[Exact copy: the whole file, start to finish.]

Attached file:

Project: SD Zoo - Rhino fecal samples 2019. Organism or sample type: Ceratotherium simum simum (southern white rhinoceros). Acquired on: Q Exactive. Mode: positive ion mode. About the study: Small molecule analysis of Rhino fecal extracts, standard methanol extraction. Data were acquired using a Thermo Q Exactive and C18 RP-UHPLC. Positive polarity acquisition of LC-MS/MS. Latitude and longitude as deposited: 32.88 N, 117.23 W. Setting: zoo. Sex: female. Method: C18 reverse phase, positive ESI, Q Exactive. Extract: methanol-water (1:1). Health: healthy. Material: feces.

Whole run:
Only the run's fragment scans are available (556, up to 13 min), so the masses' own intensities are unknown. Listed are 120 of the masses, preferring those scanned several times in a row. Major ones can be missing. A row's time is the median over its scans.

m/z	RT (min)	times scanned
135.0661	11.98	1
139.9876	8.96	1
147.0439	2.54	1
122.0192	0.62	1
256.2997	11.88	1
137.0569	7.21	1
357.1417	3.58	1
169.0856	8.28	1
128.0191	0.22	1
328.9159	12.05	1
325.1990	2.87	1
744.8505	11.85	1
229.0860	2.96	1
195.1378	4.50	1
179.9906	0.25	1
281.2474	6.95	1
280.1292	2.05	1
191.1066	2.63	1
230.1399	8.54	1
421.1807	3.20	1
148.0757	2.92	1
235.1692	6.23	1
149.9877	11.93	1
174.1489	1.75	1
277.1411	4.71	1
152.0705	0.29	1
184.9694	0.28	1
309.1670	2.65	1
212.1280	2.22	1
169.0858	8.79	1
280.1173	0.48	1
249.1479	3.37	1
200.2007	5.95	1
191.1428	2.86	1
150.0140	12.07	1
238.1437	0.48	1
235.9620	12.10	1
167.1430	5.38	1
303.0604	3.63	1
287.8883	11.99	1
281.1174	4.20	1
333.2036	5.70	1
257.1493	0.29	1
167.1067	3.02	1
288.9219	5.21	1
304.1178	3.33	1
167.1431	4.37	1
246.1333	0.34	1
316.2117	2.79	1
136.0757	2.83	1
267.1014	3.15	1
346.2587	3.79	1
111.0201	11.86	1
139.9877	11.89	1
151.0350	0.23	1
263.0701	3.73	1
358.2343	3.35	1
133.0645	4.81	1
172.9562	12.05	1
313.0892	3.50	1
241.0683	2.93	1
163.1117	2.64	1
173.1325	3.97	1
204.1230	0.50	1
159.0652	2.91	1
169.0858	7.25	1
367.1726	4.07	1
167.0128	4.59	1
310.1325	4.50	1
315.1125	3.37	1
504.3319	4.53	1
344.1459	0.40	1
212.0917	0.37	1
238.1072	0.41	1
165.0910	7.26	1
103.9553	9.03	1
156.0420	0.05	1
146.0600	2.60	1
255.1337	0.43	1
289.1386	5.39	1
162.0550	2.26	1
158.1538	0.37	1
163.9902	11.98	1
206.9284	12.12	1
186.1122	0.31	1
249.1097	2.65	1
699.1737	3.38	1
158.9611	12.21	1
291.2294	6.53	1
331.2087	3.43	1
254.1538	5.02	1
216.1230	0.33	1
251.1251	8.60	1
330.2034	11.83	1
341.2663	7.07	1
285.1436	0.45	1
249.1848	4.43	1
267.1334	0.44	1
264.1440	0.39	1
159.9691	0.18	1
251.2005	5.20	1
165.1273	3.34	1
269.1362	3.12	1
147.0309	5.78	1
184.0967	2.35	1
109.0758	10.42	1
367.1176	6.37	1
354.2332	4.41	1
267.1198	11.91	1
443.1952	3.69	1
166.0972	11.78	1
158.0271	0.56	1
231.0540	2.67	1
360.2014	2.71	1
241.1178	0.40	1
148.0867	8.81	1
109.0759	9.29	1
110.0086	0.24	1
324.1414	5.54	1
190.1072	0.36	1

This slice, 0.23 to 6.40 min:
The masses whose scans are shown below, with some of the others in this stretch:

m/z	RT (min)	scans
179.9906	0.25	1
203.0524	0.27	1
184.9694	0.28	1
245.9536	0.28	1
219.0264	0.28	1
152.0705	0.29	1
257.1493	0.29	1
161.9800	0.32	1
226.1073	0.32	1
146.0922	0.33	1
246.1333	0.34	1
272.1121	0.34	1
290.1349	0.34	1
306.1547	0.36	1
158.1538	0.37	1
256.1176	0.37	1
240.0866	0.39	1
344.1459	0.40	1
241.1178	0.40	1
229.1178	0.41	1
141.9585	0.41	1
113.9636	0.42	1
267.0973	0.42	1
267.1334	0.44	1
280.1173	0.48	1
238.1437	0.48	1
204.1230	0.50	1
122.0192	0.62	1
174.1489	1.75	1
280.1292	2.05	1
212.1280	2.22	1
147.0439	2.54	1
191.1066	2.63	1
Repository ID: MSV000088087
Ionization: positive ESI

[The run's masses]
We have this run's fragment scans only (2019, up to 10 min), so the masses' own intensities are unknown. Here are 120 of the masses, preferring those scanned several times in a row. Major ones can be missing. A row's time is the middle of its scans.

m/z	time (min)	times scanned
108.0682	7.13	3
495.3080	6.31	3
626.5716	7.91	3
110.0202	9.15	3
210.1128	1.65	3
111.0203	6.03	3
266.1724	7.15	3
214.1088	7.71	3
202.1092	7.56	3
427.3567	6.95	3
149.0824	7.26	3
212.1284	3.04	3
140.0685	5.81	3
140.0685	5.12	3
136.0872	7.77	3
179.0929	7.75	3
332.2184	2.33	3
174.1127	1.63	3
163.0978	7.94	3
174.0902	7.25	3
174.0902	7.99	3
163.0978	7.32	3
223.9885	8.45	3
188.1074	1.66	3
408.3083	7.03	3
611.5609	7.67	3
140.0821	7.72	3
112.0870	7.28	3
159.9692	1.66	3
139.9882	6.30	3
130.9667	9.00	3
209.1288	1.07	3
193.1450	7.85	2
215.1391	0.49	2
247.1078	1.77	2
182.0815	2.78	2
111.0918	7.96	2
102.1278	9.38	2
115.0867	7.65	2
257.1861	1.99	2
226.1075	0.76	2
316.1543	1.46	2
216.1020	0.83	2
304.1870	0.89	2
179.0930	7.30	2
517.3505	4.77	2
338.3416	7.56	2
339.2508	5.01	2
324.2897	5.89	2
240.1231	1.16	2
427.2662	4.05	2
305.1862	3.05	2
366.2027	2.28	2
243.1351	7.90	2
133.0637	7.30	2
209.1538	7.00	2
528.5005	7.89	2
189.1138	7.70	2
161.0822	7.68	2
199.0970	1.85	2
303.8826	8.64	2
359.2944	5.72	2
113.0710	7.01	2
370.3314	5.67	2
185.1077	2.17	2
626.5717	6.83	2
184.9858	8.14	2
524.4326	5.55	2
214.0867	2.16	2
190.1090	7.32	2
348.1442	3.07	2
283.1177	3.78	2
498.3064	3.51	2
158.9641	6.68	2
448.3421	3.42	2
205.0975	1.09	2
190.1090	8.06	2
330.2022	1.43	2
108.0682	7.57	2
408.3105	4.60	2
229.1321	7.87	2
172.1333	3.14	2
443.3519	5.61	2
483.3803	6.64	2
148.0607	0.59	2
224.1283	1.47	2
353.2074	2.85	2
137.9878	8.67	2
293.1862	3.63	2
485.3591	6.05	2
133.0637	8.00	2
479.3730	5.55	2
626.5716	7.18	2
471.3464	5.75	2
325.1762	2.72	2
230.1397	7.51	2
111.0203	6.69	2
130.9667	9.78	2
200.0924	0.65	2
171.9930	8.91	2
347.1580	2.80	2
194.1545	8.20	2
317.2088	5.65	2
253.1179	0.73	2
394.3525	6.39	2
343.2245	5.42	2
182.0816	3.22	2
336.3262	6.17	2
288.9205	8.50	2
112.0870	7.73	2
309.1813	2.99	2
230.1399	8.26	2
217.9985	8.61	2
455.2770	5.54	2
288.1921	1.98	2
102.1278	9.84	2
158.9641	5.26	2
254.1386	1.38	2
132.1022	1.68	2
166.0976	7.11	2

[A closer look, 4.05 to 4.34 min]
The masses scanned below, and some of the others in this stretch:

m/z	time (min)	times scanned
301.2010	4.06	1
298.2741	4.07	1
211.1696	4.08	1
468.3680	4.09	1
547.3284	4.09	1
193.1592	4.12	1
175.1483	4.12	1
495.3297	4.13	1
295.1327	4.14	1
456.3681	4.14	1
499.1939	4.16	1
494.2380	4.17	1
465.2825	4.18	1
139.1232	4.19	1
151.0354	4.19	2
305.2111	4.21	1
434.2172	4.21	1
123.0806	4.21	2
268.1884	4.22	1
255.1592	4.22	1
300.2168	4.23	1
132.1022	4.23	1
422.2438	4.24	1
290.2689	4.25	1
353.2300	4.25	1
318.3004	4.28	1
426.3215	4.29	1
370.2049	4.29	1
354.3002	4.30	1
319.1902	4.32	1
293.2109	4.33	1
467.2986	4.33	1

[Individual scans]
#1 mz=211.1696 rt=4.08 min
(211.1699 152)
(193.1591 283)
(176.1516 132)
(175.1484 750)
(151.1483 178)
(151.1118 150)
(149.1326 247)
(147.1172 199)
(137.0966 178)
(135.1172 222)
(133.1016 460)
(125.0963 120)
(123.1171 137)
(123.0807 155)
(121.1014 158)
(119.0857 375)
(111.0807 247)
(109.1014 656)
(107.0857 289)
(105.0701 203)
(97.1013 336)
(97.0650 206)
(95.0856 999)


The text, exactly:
Project: SD Zoo - Rhino fecal samples 2019. Organism or sample type: Ceratotherium simum simum (southern white rhinoceros). Acquired on: Q Exactive. Mode: positive ion mode. About the study: Small molecule analysis of Rhino fecal extracts, standard methanol extraction. Data were acquired using a Thermo Q Exactive and C18 RP-UHPLC. Positive polarity acquisition of LC-MS/MS. Latitude and longitude as deposited: 32.88 N, 117.23 W. Setting: zoo. Sex: female. Method: C18 reverse phase, positive ESI, Q Exactive. Extract: methanol-water (1:1). Health: healthy. Material: feces.

Whole run:
Only the run's fragment scans are available (556, up to 13 min), so the masses' own intensities are unknown. Listed are 120 of the masses, preferring those scanned several times in a row. Major ones can be missing. A row's time is the median over its scans.

m/z	RT (min)	times scanned
135.0661	11.98	1
139.9876	8.96	1
147.0439	2.54	1
122.0192	0.62	1
256.2997	11.88	1
137.0569	7.21	1
357.1417	3.58	1
169.0856	8.28	1
128.0191	0.22	1
328.9159	12.05	1
325.1990	2.87	1
744.8505	11.85	1
229.0860	2.96	1
195.1378	4.50	1
179.9906	0.25	1
281.2474	6.95	1
280.1292	2.05	1
191.1066	2.63	1
230.1399	8.54	1
421.1807	3.20	1
148.0757	2.92	1
235.1692	6.23	1
149.9877	11.93	1
174.1489	1.75	1
277.1411	4.71	1
152.0705	0.29	1
184.9694	0.28	1
309.1670	2.65	1
212.1280	2.22	1
169.0858	8.79	1
280.1173	0.48	1
249.1479	3.37	1
200.2007	5.95	1
191.1428	2.86	1
150.0140	12.07	1
238.1437	0.48	1
235.9620	12.10	1
167.1430	5.38	1
303.0604	3.63	1
287.8883	11.99	1
281.1174	4.20	1
333.2036	5.70	1
257.1493	0.29	1
167.1067	3.02	1
288.9219	5.21	1
304.1178	3.33	1
167.1431	4.37	1
246.1333	0.34	1
316.2117	2.79	1
136.0757	2.83	1
267.1014	3.15	1
346.2587	3.79	1
111.0201	11.86	1
139.9877	11.89	1
151.0350	0.23	1
263.0701	3.73	1
358.2343	3.35	1
133.0645	4.81	1
172.9562	12.05	1
313.0892	3.50	1
241.0683	2.93	1
163.1117	2.64	1
173.1325	3.97	1
204.1230	0.50	1
159.0652	2.91	1
169.0858	7.25	1
367.1726	4.07	1
167.0128	4.59	1
310.1325	4.50	1
315.1125	3.37	1
504.3319	4.53	1
344.1459	0.40	1
212.0917	0.37	1
238.1072	0.41	1
165.0910	7.26	1
103.9553	9.03	1
156.0420	0.05	1
146.0600	2.60	1
255.1337	0.43	1
289.1386	5.39	1
162.0550	2.26	1
158.1538	0.37	1
163.9902	11.98	1
206.9284	12.12	1
186.1122	0.31	1
249.1097	2.65	1
699.1737	3.38	1
158.9611	12.21	1
291.2294	6.53	1
331.2087	3.43	1
254.1538	5.02	1
216.1230	0.33	1
251.1251	8.60	1
330.2034	11.83	1
341.2663	7.07	1
285.1436	0.45	1
249.1848	4.43	1
267.1334	0.44	1
264.1440	0.39	1
159.9691	0.18	1
251.2005	5.20	1
165.1273	3.34	1
269.1362	3.12	1
147.0309	5.78	1
184.0967	2.35	1
109.0758	10.42	1
367.1176	6.37	1
354.2332	4.41	1
267.1198	11.91	1
443.1952	3.69	1
166.0972	11.78	1
158.0271	0.56	1
231.0540	2.67	1
360.2014	2.71	1
241.1178	0.40	1
148.0867	8.81	1
109.0759	9.29	1
110.0086	0.24	1
324.1414	5.54	1
190.1072	0.36	1

This slice, 0.23 to 6.40 min:
The masses whose scans are shown below, with some of the others in this stretch:

m/z	RT (min)	scans
179.9906	0.25	1
203.0524	0.27	1
184.9694	0.28	1
245.9536	0.28	1
219.0264	0.28	1
152.0705	0.29	1
257.1493	0.29	1
161.9800	0.32	1
226.1073	0.32	1
146.0922	0.33	1
246.1333	0.34	1
272.1121	0.34	1
290.1349	0.34	1
306.1547	0.36	1
158.1538	0.37	1
256.1176	0.37	1
240.0866	0.39	1
344.1459	0.40	1
241.1178	0.40	1
229.1178	0.41	1
141.9585	0.41	1
113.9636	0.42	1
267.0973	0.42	1
267.1334	0.44	1
280.1173	0.48	1
238.1437	0.48	1
204.1230	0.50	1
122.0192	0.62	1
174.1489	1.75	1
280.1292	2.05	1
212.1280	2.22	1
147.0439	2.54	1
191.1066	2.63	1
Repository ID: MSV000088087
Ionization: positive ESI

[The run's masses]
We have this run's fragment scans only (2019, up to 10 min), so the masses' own intensities are unknown. Here are 120 of the masses, preferring those scanned several times in a row. Major ones can be missing. A row's time is the middle of its scans.

m/z	time (min)	times scanned
108.0682	7.13	3
495.3080	6.31	3
626.5716	7.91	3
110.0202	9.15	3
210.1128	1.65	3
111.0203	6.03	3
266.1724	7.15	3
214.1088	7.71	3
202.1092	7.56	3
427.3567	6.95	3
149.0824	7.26	3
212.1284	3.04	3
140.0685	5.81	3
140.0685	5.12	3
136.0872	7.77	3
179.0929	7.75	3
332.2184	2.33	3
174.1127	1.63	3
163.0978	7.94	3
174.0902	7.25	3
174.0902	7.99	3
163.0978	7.32	3
223.9885	8.45	3
188.1074	1.66	3
408.3083	7.03	3
611.5609	7.67	3
140.0821	7.72	3
112.0870	7.28	3
159.9692	1.66	3
139.9882	6.30	3
130.9667	9.00	3
209.1288	1.07	3
193.1450	7.85	2
215.1391	0.49	2
247.1078	1.77	2
182.0815	2.78	2
111.0918	7.96	2
102.1278	9.38	2
115.0867	7.65	2
257.1861	1.99	2
226.1075	0.76	2
316.1543	1.46	2
216.1020	0.83	2
304.1870	0.89	2
179.0930	7.30	2
517.3505	4.77	2
338.3416	7.56	2
339.2508	5.01	2
324.2897	5.89	2
240.1231	1.16	2
427.2662	4.05	2
305.1862	3.05	2
366.2027	2.28	2
243.1351	7.90	2
133.0637	7.30	2
209.1538	7.00	2
528.5005	7.89	2
189.1138	7.70	2
161.0822	7.68	2
199.0970	1.85	2
303.8826	8.64	2
359.2944	5.72	2
113.0710	7.01	2
370.3314	5.67	2
185.1077	2.17	2
626.5717	6.83	2
184.9858	8.14	2
524.4326	5.55	2
214.0867	2.16	2
190.1090	7.32	2
348.1442	3.07	2
283.1177	3.78	2
498.3064	3.51	2
158.9641	6.68	2
448.3421	3.42	2
205.0975	1.09	2
190.1090	8.06	2
330.2022	1.43	2
108.0682	7.57	2
408.3105	4.60	2
229.1321	7.87	2
172.1333	3.14	2
443.3519	5.61	2
483.3803	6.64	2
148.0607	0.59	2
224.1283	1.47	2
353.2074	2.85	2
137.9878	8.67	2
293.1862	3.63	2
485.3591	6.05	2
133.0637	8.00	2
479.3730	5.55	2
626.5716	7.18	2
471.3464	5.75	2
325.1762	2.72	2
230.1397	7.51	2
111.0203	6.69	2
130.9667	9.78	2
200.0924	0.65	2
171.9930	8.91	2
347.1580	2.80	2
194.1545	8.20	2
317.2088	5.65	2
253.1179	0.73	2
394.3525	6.39	2
343.2245	5.42	2
182.0816	3.22	2
336.3262	6.17	2
288.9205	8.50	2
112.0870	7.73	2
309.1813	2.99	2
230.1399	8.26	2
217.9985	8.61	2
455.2770	5.54	2
288.1921	1.98	2
102.1278	9.84	2
158.9641	5.26	2
254.1386	1.38	2
132.1022	1.68	2
166.0976	7.11	2

[A closer look, 4.05 to 4.34 min]
The masses scanned below, and some of the others in this stretch:

m/z	time (min)	times scanned
301.2010	4.06	1
298.2741	4.07	1
211.1696	4.08	1
468.3680	4.09	1
547.3284	4.09	1
193.1592	4.12	1
175.1483	4.12	1
495.3297	4.13	1
295.1327	4.14	1
456.3681	4.14	1
499.1939	4.16	1
494.2380	4.17	1
465.2825	4.18	1
139.1232	4.19	1
151.0354	4.19	2
305.2111	4.21	1
434.2172	4.21	1
123.0806	4.21	2
268.1884	4.22	1
255.1592	4.22	1
300.2168	4.23	1
132.1022	4.23	1
422.2438	4.24	1
290.2689	4.25	1
353.2300	4.25	1
318.3004	4.28	1
426.3215	4.29	1
370.2049	4.29	1
354.3002	4.30	1
319.1902	4.32	1
293.2109	4.33	1
467.2986	4.33	1

[Individual scans]
#1 mz=211.1696 rt=4.08 min
(211.1699 152)
(193.1591 283)
(176.1516 132)
(175.1484 750)
(151.1483 178)
(151.1118 150)
(149.1326 247)
(147.1172 199)
(137.0966 178)
(135.1172 222)
(133.1016 460)
(125.0963 120)
(123.1171 137)
(123.0807 155)
(121.1014 158)
(119.0857 375)
(111.0807 247)
(109.1014 656)
(107.0857 289)
(105.0701 203)
(97.1013 336)
(97.0650 206)
(95.0856 999)